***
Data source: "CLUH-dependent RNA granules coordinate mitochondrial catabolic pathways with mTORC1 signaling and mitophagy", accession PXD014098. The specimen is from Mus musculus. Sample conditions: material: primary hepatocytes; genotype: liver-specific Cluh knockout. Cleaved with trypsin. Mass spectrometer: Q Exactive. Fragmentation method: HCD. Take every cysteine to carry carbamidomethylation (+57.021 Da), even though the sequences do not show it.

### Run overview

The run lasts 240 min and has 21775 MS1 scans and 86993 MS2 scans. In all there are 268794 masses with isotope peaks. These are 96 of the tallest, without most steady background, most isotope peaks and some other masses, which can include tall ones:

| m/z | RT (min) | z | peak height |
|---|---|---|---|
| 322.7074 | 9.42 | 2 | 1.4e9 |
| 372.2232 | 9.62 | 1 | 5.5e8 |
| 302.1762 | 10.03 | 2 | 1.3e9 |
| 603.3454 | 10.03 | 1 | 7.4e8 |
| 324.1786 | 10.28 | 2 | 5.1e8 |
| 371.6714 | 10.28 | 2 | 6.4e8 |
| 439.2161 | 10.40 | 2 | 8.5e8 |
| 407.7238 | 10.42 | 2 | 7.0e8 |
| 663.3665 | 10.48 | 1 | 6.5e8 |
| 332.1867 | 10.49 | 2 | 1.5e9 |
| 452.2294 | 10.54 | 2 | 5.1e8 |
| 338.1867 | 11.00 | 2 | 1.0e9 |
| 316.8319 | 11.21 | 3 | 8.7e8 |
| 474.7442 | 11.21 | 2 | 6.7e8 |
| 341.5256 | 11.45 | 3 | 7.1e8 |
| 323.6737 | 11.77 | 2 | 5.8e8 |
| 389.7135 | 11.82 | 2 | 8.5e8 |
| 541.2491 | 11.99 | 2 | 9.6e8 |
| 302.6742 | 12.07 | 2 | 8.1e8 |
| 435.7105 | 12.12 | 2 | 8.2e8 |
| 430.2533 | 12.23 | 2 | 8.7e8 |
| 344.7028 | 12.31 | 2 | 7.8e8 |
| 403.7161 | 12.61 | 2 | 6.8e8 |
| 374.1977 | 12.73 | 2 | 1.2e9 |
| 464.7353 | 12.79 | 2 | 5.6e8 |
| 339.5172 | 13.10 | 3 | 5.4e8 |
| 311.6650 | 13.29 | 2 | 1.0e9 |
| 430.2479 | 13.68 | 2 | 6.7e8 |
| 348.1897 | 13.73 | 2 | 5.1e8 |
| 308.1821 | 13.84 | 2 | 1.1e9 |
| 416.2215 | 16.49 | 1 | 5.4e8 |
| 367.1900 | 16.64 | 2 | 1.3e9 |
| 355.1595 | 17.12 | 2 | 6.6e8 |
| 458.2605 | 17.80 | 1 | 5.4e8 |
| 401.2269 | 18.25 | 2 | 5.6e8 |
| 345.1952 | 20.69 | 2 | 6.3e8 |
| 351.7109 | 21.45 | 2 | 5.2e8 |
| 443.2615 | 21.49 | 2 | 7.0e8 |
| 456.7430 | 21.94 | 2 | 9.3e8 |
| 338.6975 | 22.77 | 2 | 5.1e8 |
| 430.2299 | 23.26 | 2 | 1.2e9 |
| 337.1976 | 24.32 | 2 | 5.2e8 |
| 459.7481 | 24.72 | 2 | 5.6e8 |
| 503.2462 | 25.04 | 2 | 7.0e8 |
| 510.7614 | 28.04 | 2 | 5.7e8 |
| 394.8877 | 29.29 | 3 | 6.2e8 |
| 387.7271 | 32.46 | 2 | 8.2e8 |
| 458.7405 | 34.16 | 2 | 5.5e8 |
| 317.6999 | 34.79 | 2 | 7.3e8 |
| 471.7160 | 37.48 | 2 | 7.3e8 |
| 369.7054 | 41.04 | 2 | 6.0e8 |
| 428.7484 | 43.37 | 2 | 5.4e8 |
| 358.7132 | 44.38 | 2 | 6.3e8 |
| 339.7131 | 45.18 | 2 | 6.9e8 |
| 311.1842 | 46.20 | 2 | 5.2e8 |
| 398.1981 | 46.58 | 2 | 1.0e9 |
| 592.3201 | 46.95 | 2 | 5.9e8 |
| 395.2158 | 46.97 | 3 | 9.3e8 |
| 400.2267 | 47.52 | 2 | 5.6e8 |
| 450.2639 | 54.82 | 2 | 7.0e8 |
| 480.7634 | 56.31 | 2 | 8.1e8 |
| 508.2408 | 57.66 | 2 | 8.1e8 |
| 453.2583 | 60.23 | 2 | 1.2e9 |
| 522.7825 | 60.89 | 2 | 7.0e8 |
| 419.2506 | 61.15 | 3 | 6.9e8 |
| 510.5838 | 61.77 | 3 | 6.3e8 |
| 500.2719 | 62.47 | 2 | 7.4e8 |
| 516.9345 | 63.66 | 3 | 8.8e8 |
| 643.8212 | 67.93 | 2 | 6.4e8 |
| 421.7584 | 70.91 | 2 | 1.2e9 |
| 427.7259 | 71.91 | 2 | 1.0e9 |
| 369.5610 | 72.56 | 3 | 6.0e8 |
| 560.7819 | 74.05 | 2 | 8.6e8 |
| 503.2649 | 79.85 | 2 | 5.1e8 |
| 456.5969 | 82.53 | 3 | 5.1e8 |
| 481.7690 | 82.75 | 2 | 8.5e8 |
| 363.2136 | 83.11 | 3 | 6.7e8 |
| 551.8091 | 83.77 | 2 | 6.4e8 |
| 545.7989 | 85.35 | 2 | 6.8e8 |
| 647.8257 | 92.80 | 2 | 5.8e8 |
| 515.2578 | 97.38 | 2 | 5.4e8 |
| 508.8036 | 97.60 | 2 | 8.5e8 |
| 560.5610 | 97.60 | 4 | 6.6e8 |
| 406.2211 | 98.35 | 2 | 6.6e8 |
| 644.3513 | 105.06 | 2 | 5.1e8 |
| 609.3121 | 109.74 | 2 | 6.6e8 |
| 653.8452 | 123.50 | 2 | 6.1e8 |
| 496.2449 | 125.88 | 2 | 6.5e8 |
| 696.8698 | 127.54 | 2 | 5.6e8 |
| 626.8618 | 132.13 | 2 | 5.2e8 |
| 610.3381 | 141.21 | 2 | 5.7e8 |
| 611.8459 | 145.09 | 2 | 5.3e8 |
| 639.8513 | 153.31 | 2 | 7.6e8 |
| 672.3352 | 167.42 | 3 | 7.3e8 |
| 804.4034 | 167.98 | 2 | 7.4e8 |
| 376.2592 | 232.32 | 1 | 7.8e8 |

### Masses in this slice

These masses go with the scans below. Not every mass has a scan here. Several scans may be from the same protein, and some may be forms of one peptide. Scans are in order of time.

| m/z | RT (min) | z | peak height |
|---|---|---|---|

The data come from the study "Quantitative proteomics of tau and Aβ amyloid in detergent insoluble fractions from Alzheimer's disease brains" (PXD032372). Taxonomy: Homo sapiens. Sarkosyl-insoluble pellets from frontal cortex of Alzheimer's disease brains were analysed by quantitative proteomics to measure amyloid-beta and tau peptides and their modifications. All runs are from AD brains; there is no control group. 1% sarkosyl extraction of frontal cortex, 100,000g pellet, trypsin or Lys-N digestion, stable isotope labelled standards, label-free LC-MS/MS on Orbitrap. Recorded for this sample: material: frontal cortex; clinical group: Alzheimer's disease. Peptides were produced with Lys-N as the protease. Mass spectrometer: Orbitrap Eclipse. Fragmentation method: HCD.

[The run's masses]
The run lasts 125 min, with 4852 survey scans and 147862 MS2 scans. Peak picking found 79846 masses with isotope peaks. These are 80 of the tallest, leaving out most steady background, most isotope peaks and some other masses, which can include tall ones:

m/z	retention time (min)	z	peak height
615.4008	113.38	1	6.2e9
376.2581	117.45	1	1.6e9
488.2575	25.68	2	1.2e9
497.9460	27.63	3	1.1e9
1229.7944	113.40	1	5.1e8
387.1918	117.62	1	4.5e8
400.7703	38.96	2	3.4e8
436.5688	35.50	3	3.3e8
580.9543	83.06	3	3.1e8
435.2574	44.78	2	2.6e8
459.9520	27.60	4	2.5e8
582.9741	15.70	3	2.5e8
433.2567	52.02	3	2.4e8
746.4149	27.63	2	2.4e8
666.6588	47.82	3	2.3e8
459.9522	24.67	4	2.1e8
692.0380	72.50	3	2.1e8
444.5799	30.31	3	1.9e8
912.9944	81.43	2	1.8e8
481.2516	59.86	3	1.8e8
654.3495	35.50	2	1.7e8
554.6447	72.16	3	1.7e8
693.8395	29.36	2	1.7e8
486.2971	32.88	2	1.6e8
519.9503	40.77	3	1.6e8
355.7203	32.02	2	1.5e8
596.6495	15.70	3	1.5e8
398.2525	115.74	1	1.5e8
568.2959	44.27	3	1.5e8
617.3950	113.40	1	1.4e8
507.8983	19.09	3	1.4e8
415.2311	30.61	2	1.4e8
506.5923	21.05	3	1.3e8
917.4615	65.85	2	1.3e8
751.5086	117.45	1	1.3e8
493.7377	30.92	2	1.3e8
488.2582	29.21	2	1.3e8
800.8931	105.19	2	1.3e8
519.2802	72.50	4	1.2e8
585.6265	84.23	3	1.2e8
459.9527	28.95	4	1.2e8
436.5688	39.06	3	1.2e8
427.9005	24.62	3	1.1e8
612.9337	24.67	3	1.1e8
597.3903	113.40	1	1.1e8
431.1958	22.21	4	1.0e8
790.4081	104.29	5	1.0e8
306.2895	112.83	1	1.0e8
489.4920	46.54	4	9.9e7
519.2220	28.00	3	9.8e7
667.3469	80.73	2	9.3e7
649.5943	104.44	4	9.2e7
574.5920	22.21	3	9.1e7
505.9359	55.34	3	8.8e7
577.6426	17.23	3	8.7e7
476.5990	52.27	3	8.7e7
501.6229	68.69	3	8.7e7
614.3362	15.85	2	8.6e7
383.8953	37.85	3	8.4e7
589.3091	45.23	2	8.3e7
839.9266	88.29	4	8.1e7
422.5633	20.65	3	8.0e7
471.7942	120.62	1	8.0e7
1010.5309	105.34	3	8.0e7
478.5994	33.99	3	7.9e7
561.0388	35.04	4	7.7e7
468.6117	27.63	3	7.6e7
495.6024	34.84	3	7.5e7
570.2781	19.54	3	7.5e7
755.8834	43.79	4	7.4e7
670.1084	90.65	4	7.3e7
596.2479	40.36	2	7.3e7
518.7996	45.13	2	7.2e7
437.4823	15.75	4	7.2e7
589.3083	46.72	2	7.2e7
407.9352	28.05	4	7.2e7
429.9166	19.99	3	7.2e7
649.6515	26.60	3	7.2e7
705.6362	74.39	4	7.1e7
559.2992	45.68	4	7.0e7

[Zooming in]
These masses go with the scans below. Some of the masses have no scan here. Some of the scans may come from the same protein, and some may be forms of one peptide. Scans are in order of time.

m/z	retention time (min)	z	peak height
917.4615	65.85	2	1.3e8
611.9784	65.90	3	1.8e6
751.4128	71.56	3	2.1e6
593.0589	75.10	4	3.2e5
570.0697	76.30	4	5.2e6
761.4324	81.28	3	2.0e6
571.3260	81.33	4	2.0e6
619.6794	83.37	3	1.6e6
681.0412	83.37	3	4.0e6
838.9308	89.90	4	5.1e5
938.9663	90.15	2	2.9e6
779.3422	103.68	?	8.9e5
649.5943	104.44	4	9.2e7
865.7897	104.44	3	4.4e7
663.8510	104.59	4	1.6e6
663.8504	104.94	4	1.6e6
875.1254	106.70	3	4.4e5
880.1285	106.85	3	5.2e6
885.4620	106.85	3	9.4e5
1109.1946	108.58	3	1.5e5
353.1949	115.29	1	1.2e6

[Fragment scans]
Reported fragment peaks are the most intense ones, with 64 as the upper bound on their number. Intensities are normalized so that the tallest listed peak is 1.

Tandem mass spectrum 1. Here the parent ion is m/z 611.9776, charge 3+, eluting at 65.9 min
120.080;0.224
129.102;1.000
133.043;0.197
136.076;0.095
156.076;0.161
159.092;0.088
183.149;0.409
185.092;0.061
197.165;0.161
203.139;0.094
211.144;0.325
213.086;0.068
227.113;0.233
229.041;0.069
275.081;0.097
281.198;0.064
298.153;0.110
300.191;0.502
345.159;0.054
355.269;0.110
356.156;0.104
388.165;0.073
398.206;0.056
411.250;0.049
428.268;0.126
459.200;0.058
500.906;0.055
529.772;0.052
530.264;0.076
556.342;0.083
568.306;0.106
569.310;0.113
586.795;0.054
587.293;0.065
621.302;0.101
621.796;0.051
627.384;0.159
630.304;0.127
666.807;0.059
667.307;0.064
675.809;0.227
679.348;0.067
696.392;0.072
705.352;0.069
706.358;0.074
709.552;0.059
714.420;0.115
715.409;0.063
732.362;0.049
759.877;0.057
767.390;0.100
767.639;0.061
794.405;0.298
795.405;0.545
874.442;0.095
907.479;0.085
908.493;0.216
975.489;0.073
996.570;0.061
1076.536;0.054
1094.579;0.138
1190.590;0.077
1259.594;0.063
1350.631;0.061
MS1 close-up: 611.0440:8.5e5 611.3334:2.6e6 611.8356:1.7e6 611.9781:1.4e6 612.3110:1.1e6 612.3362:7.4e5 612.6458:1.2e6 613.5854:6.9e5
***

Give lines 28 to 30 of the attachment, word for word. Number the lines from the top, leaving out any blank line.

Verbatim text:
| 403.7161 | 12.61 | 2 | 6.8e8 |
| 374.1977 | 12.73 | 2 | 1.2e9 |
| 464.7353 | 12.79 | 2 | 5.6e8 |